Dotted Line Dotted Line

Poetry Winter 2018    fiction    all issues


Cover Elena Koycheva

Bryce Emley
Asking Father What’s at the End
& other poems

AJ Powell
& other poems

Faith Shearin
& other poems

Claire Van Winkle
& other poems

Sarah W. Bartlett
Summer Cycles
& other poems

Nooshin Ghanbari
& other poems

Meli Broderick Eaton
The Afterlives of Leaves
& other poems

Jeddie Sophronius
& other poems

Paula Bonnell
In Winter, By Rail
& other poems

Addison Van Auken Waters
& other poems

Daniel Sinderson
& other poems

Andrew Allport
All Nature Will Fable
& other poems

Marte Stuart
What an Insult Time Is
& other poems

Matthew Parsons
My Father as an Inuit Hunter
& other poems

Emily Bauer
Gently, Gently
& other poems

Bruce Marsland
A once lovelorn bard’s final journey
& other poems

Beatrix Bondor
Night Makers
& other poems

Isabella Skovira
Lawless Conservation
& other poems

Juan Pablo González
Colombia, 1928
& other poems

Molly Pines
The Pillbug
& other poems

Jamie Marie
On the Lake
& other poems

William A. Greenfield
If You Show Me Yours
& other poems

Bill Newby
Tuesdays at The Seagate's Atlantic Grille
& other poems

Elder Gideon
Male Initiation Rites
& other poems

Joel Holland
Dear Gi-Gi
& other poems

Martha R. Jones
How Lewis Carroll Met Edgar Allan Poe
& other poems

Writer's Site

Claire Van Winkle


for Kat

The woman in Admitting sits      in her reinforced fish tank

all day, smacking her      gum and scratching

between her legs      when she thinks the wait-

ing room’s back      is turned. The light

flickers like a foot      tapping or breath catch-

ing how sickness catches      in a scorched throat.

Only this lock-and-key      sanctuary could hold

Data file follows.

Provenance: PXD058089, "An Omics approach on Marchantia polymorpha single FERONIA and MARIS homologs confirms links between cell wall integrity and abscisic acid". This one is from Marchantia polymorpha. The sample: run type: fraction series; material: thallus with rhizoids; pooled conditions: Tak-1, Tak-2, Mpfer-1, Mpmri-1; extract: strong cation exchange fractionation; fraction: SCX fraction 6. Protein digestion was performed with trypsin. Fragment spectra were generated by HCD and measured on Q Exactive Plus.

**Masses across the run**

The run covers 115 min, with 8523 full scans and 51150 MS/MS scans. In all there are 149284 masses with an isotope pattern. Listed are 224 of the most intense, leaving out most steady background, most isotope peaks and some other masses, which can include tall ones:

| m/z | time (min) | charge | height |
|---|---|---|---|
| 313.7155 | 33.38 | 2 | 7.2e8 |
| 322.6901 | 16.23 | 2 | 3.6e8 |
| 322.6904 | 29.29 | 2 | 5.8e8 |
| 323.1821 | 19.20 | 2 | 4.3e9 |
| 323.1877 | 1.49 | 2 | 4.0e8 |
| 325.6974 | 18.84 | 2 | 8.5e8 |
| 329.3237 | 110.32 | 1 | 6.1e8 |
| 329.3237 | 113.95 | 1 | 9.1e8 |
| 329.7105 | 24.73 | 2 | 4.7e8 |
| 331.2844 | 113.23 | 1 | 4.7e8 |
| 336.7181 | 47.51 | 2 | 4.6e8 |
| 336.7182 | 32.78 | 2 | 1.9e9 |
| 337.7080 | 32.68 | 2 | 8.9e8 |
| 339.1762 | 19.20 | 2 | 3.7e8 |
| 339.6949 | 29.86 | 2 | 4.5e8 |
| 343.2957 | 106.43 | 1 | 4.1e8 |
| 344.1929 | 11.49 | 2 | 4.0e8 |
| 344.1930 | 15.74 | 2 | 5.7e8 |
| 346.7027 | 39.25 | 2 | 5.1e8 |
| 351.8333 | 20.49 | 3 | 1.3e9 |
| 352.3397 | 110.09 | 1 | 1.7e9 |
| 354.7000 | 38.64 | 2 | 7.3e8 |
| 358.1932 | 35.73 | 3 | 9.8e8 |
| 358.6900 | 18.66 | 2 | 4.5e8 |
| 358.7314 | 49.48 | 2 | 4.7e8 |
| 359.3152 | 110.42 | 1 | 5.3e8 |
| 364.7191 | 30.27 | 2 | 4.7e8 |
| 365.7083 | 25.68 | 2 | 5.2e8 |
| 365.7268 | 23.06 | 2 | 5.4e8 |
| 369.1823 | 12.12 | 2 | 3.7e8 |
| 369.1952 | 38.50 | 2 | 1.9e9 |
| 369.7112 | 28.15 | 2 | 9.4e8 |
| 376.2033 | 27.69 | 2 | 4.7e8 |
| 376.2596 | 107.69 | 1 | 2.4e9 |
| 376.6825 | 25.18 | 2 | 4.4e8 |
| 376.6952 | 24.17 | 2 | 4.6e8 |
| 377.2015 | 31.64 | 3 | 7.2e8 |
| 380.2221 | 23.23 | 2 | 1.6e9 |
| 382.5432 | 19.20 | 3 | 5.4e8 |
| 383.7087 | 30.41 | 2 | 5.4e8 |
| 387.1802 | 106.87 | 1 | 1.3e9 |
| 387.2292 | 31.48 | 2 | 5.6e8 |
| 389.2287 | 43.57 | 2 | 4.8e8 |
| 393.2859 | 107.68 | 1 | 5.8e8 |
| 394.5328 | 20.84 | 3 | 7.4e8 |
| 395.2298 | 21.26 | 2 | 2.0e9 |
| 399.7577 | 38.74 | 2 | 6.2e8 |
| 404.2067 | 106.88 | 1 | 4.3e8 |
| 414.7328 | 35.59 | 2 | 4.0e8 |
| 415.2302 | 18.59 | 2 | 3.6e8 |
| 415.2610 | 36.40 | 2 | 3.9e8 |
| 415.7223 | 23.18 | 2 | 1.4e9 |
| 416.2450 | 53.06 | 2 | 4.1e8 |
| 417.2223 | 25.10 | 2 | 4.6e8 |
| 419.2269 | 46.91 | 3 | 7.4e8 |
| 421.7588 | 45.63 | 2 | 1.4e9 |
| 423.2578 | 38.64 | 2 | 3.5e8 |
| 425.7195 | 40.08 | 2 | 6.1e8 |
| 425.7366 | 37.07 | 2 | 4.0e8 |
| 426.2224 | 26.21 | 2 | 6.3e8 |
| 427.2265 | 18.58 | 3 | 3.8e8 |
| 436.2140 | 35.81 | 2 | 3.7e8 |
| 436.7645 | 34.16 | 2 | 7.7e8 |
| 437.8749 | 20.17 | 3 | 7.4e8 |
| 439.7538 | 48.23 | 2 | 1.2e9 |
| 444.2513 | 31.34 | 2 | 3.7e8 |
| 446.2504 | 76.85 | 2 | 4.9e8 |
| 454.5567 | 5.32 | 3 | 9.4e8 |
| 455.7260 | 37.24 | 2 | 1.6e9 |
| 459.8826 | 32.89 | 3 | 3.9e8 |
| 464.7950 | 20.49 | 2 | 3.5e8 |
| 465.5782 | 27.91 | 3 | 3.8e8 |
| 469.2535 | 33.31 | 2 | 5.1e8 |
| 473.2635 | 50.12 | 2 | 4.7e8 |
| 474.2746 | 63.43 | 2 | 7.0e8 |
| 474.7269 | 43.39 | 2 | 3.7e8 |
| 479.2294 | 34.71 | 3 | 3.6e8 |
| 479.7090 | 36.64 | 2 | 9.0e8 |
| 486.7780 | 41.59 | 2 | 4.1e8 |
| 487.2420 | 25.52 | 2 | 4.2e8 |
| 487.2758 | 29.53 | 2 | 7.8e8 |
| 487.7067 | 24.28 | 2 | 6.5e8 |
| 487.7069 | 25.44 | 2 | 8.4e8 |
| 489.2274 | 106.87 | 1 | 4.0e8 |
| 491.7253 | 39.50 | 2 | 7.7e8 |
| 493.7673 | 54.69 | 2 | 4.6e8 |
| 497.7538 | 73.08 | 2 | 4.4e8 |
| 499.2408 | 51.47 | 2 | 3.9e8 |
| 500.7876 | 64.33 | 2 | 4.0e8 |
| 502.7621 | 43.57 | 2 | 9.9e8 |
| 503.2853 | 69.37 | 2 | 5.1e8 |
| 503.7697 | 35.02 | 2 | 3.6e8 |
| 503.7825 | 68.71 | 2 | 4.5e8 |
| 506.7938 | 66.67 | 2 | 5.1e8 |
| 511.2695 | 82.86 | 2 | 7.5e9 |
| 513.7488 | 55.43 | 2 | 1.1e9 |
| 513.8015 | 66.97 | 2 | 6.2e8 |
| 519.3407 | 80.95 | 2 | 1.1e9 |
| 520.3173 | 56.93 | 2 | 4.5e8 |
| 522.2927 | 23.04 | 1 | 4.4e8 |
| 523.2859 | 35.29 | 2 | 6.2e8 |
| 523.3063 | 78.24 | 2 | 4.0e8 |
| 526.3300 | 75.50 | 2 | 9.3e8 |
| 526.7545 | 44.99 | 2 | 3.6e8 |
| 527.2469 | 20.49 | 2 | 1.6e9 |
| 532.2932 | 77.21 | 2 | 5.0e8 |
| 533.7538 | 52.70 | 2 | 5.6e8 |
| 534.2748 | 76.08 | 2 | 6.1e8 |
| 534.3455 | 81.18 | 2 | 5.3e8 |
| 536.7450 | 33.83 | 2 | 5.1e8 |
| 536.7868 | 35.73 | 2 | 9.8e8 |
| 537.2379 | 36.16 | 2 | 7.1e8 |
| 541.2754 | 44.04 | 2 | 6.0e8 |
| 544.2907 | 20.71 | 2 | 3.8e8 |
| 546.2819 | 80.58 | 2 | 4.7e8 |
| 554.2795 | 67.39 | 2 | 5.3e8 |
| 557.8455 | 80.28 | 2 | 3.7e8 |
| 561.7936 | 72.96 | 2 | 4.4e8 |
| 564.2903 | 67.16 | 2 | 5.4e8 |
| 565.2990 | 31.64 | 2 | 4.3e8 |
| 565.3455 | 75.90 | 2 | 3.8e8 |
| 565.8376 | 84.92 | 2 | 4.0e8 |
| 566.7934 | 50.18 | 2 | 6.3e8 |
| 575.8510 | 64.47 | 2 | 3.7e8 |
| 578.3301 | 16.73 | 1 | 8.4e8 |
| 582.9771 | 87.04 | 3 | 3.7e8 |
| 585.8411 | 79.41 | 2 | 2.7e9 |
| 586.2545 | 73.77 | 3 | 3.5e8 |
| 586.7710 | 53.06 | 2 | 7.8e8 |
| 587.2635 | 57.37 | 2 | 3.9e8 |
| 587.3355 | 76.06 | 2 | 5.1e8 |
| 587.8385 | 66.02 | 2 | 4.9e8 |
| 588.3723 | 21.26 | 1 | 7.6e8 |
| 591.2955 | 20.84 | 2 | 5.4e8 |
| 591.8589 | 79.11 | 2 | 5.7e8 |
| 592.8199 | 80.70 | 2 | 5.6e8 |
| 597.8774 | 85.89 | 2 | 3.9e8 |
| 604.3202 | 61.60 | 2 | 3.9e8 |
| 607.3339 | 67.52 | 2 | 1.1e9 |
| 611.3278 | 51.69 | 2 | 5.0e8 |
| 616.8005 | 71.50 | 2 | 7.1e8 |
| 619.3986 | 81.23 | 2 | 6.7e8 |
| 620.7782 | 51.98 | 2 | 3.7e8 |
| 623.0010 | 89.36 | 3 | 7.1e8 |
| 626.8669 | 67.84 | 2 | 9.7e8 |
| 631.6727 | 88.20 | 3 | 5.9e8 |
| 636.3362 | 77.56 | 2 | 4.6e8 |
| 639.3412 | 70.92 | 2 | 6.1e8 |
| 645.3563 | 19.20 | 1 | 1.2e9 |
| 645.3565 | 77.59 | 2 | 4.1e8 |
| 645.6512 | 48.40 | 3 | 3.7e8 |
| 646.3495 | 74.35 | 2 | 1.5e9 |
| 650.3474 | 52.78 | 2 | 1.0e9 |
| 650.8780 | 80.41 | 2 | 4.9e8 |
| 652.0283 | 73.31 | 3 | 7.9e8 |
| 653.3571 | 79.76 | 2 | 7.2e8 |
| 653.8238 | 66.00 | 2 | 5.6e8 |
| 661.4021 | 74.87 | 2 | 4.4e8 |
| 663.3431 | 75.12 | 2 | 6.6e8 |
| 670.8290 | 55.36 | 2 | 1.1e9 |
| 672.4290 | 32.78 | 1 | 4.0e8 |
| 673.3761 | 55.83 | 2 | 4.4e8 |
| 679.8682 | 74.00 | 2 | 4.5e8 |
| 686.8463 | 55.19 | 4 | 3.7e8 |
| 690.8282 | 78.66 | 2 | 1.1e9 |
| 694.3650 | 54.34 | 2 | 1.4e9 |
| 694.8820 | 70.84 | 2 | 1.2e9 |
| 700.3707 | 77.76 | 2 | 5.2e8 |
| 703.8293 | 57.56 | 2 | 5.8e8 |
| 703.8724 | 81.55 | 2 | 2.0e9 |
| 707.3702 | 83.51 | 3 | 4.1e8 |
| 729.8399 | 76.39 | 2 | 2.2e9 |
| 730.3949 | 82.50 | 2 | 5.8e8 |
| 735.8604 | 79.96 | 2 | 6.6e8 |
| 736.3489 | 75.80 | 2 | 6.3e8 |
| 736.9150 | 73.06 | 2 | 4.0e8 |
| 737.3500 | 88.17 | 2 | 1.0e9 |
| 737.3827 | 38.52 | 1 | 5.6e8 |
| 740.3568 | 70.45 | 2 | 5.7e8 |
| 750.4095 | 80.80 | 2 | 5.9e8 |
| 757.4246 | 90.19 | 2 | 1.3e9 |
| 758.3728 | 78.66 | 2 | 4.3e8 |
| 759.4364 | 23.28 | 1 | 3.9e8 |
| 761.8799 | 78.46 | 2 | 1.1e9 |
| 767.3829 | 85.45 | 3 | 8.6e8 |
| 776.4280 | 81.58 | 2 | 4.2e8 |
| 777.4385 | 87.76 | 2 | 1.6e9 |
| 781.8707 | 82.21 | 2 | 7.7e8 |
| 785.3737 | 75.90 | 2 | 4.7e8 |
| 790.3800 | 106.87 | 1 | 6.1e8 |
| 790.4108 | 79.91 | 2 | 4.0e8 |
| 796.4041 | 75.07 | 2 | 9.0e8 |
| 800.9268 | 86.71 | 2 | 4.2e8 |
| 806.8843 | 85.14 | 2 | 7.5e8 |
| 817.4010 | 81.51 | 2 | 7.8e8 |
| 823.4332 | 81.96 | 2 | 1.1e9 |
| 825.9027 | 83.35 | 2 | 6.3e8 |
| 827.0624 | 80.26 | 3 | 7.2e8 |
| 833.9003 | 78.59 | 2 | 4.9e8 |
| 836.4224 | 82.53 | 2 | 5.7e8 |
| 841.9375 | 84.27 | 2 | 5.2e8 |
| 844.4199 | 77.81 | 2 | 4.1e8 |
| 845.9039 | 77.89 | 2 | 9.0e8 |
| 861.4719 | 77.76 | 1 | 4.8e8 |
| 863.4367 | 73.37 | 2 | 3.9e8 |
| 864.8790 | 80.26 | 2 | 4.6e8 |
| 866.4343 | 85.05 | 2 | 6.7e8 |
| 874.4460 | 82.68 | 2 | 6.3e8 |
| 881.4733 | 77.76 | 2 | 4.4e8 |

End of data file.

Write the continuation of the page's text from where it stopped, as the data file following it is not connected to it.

such deviant light—its switch-      blade of fluorescence

on bullet-proof glass,      its warped waves and pockmarks.

The desk-girl doesn’t know      what we know. She hasn’t learned

the art of knitting      shadows, of fitting

tight into the corners      one conjures in this labyrinth

of knock-kneed chairs.      All she knows is hair

spray and fingernails—      not cut short, like ours,

or bitten to the quick.      No, from cuticle to curved edge

hers are sharps,      contraband. Her hands tell us

that she is on the out-      side. Their thick nails

will pick the ward’s lock      at the end of her shift.

She’ll clock out before the snug      chain of electricity

is released from the overhead      lights. She’ll go out,

get a cab, get laid.      We know she holds at least

one skill we can’t grasp:      we will still see

her bruised-berry lips      long after she’s punched out,

and the smell of her hairspray      won’t quit, but by six

we’ll have vanished      from her varnished world.

We admit it’s not the glass      or needles or men

in white who hold us here      for our own good. No,

what keeps us guarded goes deeper:      That bored girl at the desk

is a mistress of the art      of missing nothing

she’s lost or left behind      while we are stuck

here in this strip-searched      light with our past lives

laid out like tarnished      cutlery. We roll up

our sleeves, bare      our hearts and teeth, and shock ourselves

as we attempt to commit

the theory of forgetting